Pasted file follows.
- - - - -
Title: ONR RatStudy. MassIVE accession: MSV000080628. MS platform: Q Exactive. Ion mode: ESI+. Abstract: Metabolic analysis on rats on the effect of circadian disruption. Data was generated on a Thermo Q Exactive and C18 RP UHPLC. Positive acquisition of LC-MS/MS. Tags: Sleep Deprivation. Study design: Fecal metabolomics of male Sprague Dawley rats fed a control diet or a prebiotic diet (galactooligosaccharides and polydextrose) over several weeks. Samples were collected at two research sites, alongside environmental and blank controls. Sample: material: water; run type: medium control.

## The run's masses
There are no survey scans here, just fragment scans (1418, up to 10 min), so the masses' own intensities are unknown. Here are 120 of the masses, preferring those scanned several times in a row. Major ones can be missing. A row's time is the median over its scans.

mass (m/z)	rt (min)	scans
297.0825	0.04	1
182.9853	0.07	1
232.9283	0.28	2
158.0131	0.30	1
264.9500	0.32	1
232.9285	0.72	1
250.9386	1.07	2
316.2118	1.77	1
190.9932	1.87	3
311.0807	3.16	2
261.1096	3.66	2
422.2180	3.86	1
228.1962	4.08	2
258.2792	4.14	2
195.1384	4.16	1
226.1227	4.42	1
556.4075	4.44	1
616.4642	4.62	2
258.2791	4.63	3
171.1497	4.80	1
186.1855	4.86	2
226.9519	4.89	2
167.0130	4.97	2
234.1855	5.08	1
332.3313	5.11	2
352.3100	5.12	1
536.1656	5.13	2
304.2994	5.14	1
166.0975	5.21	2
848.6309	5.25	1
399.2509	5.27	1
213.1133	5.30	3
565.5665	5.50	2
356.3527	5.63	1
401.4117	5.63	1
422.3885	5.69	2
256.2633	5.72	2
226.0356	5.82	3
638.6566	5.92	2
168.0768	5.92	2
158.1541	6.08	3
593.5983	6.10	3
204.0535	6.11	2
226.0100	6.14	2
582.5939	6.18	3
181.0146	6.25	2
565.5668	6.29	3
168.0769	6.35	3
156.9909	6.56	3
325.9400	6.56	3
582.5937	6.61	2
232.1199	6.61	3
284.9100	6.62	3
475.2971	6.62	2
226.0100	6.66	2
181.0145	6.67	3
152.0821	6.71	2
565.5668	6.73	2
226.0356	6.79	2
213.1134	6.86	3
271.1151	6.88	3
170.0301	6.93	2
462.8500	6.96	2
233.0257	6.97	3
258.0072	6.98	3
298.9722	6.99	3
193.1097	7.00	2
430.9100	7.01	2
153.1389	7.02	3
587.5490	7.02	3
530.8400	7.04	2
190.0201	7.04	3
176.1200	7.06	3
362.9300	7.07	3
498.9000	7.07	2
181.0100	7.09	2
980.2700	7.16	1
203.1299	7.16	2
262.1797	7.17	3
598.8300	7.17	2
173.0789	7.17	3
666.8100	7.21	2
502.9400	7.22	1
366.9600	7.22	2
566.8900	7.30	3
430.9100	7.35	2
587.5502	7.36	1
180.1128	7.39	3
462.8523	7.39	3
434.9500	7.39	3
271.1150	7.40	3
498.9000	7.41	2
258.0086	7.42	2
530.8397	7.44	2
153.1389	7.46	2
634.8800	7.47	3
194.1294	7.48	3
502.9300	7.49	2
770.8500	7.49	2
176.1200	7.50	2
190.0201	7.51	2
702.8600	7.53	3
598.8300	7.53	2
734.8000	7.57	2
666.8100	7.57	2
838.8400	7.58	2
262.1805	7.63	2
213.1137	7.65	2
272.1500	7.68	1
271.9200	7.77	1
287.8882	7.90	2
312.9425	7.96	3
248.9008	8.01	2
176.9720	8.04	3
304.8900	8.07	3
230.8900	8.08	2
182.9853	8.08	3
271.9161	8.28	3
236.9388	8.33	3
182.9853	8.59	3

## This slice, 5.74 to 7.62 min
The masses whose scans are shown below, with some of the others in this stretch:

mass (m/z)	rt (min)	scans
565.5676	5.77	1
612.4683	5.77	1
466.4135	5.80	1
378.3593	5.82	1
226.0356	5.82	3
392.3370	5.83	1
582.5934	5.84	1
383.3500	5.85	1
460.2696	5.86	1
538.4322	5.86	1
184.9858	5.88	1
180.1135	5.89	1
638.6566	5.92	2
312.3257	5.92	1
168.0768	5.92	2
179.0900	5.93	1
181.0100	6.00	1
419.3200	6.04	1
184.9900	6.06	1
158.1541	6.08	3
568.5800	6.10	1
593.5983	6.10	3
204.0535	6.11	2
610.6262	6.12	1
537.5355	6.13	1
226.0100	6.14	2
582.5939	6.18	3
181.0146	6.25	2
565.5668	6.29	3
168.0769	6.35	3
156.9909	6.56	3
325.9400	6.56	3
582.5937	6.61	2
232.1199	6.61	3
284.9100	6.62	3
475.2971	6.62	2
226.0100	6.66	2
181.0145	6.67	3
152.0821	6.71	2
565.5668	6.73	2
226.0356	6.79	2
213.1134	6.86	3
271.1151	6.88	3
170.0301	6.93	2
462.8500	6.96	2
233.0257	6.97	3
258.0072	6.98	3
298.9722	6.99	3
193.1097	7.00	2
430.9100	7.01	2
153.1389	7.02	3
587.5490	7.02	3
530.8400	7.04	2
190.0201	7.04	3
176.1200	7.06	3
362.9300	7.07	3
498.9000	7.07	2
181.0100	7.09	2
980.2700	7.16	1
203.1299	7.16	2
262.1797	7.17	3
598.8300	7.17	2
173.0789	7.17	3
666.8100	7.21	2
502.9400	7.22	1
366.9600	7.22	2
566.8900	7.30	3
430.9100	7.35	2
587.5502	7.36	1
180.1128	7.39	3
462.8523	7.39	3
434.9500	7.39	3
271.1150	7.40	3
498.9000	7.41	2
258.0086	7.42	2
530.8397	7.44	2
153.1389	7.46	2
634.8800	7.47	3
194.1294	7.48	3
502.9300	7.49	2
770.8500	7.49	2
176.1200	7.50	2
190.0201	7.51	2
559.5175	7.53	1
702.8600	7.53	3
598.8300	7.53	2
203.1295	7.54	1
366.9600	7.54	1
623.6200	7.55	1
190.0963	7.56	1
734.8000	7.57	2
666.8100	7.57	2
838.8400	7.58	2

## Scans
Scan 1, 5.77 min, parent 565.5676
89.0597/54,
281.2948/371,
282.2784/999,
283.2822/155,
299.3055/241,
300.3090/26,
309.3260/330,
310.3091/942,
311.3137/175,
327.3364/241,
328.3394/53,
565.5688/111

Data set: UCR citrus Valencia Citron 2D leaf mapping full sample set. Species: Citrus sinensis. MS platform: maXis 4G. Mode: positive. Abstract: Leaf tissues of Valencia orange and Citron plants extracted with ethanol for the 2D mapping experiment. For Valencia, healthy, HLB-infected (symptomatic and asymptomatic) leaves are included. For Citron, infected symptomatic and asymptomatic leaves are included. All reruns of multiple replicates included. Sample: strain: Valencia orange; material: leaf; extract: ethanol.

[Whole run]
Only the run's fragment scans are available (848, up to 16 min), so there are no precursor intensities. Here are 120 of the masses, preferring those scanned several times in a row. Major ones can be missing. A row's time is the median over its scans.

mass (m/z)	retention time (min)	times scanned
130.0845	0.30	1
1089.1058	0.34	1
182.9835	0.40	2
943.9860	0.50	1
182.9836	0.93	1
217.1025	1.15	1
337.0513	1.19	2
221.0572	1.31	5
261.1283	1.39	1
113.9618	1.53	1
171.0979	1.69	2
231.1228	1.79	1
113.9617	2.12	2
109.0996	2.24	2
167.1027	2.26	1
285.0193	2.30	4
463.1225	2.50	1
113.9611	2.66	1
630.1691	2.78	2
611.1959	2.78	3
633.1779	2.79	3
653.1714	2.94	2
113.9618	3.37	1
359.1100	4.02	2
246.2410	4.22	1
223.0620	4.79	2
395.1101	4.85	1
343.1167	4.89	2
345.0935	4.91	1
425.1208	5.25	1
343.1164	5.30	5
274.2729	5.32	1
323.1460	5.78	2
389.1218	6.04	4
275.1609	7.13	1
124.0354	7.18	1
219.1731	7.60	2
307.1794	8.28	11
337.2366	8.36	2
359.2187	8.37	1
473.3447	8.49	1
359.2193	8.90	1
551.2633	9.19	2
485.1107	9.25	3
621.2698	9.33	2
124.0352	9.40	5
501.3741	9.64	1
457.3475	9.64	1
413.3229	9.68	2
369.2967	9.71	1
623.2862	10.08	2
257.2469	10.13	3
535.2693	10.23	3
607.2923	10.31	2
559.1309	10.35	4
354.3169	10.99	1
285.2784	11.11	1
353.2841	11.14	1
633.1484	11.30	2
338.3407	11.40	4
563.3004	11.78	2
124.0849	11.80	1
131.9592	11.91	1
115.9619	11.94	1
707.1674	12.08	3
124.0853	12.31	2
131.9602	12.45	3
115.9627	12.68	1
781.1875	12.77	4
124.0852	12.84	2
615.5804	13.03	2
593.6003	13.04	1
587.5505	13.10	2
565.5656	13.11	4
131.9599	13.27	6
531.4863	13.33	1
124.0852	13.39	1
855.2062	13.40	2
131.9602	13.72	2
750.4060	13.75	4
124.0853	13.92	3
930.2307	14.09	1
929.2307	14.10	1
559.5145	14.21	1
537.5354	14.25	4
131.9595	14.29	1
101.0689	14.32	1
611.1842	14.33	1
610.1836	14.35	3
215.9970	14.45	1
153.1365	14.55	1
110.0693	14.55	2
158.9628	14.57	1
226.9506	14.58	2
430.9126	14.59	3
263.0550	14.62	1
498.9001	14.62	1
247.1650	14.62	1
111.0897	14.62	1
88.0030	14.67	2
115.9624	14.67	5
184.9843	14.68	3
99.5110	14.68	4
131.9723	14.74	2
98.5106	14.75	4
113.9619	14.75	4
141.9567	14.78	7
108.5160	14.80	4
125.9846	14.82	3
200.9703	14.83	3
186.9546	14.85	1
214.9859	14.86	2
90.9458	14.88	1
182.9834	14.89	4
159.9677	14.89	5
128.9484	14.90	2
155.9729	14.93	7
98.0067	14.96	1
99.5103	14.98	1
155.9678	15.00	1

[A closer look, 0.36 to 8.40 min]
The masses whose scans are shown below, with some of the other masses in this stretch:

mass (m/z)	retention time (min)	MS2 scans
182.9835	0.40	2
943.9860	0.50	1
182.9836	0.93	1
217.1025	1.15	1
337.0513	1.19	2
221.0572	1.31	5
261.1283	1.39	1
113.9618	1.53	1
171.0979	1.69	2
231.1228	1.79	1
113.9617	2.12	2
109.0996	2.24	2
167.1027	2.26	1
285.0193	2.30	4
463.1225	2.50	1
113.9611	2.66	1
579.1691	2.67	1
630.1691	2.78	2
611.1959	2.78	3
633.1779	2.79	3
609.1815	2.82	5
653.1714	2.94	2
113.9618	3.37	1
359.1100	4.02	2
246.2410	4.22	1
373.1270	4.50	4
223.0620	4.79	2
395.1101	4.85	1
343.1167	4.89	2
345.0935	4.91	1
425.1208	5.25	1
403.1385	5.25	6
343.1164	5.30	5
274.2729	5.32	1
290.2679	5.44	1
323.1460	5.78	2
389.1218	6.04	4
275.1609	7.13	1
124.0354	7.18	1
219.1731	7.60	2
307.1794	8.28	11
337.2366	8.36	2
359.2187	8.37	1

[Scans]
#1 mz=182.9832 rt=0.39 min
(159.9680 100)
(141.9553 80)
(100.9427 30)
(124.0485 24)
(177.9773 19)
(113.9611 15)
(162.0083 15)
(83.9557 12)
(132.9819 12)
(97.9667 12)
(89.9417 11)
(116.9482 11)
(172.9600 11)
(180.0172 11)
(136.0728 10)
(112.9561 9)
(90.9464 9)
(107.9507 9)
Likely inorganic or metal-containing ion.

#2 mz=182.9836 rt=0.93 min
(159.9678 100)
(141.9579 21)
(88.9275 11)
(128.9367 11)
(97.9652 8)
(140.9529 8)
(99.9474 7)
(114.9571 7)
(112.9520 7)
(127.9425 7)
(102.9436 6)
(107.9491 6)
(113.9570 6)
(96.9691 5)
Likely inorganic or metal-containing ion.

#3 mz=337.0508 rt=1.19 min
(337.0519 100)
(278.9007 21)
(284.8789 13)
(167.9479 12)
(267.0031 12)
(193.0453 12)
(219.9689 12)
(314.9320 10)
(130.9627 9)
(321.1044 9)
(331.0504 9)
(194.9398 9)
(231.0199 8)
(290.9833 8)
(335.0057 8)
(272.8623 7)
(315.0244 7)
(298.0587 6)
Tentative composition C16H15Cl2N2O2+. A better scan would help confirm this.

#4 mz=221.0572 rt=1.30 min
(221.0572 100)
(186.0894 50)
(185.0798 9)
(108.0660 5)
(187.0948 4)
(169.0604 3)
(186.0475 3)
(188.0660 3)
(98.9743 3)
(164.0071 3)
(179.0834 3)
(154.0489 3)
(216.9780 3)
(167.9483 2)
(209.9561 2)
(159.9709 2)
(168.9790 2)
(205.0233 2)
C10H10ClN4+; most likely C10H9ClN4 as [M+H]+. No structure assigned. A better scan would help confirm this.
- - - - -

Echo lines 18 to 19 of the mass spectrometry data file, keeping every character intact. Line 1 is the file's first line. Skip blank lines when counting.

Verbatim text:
258.2792	4.14	2
195.1384	4.16	1